A casino (also known as a gambling house, gaming house or simply a casino) is an establishment where people can gamble on games of chance or skill. Most modern casinos also offer other entertainment activities such as shows and restaurants. Some are integrated with hotels, cruise ships or resorts.
Casinos make money by giving patrons free merchandise and services such as food, drinks and limo or airline tickets in exchange for their gambling. These free goods and services are referred to as comps. Casinos usually measure player activity by observing the amount of money wagered and time spent on each game. They then reward loyal players with comps such as free hotel rooms, meals and shows. Casinos also earn money by taking a small percentage of the total amount of bets placed on their machines, a practice known as vigorish or rake.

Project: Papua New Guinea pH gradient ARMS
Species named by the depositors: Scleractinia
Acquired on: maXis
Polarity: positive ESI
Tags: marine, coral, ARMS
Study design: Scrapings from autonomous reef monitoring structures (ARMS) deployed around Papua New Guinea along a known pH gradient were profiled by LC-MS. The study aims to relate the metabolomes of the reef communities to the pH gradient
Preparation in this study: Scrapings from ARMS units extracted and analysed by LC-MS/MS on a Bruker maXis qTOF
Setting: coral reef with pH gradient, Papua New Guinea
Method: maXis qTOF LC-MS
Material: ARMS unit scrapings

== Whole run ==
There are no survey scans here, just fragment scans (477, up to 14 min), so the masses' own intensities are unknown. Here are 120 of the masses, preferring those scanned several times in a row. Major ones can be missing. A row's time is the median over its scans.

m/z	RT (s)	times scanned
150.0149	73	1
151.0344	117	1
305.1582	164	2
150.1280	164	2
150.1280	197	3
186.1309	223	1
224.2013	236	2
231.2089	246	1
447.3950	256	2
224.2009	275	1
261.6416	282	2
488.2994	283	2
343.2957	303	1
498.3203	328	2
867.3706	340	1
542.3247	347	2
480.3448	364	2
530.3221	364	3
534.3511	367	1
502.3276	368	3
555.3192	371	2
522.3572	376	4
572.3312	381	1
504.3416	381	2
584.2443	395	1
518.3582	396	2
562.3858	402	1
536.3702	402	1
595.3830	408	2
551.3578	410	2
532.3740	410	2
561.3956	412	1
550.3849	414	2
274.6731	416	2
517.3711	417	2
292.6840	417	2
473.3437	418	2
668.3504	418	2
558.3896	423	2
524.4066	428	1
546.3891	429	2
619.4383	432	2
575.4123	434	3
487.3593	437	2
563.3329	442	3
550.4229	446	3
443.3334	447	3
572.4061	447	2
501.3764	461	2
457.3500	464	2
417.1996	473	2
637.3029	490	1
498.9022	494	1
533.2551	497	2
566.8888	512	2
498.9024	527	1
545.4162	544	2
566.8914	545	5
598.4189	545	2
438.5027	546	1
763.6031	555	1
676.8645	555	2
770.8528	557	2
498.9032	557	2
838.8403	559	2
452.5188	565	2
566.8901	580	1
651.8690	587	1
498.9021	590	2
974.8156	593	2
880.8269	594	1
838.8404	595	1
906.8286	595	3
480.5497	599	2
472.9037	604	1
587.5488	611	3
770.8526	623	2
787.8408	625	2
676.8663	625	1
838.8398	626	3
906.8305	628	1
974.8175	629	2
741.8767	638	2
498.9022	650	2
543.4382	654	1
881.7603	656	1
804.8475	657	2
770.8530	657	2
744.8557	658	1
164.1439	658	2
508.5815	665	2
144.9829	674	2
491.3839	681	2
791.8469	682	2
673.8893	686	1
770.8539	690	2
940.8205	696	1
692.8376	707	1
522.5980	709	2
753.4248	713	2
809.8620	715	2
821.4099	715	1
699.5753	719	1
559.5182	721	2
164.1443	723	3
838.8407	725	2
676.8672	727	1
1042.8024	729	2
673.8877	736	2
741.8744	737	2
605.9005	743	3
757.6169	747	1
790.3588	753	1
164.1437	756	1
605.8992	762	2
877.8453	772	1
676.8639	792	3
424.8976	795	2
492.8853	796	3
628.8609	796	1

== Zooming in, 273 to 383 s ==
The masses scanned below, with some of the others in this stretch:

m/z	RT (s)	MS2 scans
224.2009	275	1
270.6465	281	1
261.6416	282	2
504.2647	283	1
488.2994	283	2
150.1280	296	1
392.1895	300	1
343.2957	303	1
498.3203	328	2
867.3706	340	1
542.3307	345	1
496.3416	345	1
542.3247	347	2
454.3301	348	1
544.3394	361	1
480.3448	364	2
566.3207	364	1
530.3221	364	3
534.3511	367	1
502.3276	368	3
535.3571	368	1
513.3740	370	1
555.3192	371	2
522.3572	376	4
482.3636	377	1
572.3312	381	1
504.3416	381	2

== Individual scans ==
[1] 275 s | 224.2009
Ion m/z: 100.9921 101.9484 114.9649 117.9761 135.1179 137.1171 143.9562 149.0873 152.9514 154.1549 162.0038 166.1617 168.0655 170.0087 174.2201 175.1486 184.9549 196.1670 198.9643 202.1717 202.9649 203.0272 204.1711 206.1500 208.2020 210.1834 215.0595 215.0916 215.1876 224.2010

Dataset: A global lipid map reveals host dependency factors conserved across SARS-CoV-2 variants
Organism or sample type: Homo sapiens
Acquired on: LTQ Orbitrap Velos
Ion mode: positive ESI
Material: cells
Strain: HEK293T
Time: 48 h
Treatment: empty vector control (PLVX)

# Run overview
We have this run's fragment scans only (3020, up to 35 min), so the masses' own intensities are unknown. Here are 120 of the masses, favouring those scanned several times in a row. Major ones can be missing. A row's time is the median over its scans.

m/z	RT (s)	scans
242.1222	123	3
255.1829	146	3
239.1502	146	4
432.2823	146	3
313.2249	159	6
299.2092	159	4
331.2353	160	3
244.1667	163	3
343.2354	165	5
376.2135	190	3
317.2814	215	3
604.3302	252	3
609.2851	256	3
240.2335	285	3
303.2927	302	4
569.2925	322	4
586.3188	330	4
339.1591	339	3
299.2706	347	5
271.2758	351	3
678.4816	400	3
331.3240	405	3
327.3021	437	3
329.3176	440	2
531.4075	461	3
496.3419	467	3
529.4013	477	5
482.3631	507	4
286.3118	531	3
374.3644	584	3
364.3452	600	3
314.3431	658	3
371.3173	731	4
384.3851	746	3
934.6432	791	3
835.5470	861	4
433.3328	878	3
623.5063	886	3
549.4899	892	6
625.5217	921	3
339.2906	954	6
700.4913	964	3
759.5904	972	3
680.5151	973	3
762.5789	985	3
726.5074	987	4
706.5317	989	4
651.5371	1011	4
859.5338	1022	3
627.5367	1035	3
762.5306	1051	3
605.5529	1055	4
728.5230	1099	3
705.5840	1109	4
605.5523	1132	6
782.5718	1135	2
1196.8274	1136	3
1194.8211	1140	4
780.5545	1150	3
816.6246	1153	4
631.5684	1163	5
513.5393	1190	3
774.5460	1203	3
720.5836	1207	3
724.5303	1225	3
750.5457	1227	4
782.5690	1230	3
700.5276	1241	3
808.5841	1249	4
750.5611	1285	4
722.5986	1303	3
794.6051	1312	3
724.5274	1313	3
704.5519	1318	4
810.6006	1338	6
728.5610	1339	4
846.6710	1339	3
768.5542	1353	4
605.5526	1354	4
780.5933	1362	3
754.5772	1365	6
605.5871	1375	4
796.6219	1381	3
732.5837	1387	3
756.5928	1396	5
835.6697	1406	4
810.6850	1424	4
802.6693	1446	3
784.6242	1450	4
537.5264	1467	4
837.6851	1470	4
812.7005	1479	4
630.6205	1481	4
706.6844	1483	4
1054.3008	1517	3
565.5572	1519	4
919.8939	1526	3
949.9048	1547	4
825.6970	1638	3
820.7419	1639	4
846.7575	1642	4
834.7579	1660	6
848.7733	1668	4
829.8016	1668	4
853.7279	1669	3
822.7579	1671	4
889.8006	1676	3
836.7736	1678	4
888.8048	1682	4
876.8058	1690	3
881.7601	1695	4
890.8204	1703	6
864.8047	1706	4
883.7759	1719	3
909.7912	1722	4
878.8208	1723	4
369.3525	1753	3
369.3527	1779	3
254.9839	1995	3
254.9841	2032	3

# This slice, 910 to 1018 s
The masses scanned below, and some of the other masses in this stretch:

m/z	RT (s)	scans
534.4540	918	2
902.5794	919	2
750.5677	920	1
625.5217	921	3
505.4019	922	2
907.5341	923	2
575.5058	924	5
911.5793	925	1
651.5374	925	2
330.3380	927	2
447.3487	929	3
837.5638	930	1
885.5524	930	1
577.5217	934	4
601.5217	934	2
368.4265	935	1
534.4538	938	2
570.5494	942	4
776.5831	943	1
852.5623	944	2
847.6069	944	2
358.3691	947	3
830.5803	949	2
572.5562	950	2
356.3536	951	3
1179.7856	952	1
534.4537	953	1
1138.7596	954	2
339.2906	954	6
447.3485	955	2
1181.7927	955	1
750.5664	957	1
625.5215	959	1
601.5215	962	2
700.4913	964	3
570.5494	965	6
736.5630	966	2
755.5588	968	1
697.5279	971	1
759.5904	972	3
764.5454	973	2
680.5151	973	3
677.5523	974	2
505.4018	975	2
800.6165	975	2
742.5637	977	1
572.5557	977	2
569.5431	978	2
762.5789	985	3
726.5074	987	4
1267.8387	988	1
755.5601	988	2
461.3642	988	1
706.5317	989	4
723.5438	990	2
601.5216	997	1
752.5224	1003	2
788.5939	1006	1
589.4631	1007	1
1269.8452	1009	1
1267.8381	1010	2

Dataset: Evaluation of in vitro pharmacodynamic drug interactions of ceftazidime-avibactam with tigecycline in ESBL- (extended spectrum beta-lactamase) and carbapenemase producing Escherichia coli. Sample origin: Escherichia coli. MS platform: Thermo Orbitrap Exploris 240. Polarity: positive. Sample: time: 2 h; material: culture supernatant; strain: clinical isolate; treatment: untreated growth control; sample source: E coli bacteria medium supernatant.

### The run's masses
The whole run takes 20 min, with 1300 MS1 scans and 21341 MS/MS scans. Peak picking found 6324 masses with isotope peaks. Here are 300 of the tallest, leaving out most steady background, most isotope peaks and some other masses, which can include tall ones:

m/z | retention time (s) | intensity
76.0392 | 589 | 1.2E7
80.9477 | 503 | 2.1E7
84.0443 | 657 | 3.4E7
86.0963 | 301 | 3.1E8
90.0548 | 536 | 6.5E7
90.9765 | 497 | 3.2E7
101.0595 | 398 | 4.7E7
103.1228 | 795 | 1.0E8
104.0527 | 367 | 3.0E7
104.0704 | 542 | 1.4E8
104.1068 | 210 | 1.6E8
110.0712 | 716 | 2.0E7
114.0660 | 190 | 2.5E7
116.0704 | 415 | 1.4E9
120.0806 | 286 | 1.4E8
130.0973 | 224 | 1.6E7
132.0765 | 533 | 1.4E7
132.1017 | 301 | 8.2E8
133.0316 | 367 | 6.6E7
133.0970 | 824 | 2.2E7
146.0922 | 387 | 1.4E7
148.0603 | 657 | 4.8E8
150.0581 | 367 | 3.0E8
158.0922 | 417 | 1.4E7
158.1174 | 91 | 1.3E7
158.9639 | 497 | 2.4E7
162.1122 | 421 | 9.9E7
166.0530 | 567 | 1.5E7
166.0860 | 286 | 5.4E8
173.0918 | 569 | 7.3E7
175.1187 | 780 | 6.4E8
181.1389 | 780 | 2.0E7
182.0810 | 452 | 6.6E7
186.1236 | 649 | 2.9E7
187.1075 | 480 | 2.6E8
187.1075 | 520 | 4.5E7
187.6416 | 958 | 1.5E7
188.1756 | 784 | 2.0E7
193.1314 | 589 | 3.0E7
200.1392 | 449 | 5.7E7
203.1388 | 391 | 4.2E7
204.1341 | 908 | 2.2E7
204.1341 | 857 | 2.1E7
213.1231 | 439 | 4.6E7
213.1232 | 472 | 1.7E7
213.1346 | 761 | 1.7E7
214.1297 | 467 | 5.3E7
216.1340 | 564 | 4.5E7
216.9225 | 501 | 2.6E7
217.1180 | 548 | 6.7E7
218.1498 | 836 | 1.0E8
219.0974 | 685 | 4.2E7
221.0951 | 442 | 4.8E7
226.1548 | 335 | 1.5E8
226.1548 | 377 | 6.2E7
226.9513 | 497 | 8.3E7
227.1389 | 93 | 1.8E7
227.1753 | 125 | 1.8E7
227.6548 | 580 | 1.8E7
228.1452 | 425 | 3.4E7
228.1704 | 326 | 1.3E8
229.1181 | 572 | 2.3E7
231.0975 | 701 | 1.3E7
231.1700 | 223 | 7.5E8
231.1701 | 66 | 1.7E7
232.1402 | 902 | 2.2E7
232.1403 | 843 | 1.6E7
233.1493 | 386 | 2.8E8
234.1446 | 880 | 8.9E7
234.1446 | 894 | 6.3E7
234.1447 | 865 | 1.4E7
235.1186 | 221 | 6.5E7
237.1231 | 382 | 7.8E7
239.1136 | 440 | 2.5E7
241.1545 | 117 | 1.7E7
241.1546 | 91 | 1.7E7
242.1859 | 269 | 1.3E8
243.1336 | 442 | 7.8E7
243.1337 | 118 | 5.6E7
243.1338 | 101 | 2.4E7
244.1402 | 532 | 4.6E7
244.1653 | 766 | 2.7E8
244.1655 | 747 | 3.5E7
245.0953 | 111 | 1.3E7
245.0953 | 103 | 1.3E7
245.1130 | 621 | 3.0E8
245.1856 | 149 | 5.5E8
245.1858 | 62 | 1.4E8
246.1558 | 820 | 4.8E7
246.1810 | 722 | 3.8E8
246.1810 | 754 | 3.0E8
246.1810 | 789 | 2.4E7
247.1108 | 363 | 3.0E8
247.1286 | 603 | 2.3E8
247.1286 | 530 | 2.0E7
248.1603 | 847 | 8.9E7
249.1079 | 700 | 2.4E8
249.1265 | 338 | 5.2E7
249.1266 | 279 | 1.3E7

In the United States, state governments regulate casinos. Many American Indian reservations have casinos, which are exempt from state antigambling laws. In Macau, a city in China that has become a global gambling hub, the casino is an essential part of its economy.
While most casino games are based on luck, some involve a small degree of skill, such as blackjack and poker. The most popular casino games are roulette, baccarat, craps and slot machines. Each of these games has a built-in mathematical advantage for the house, which can be lower than two percent or as high as 1.4 percent depending on the game.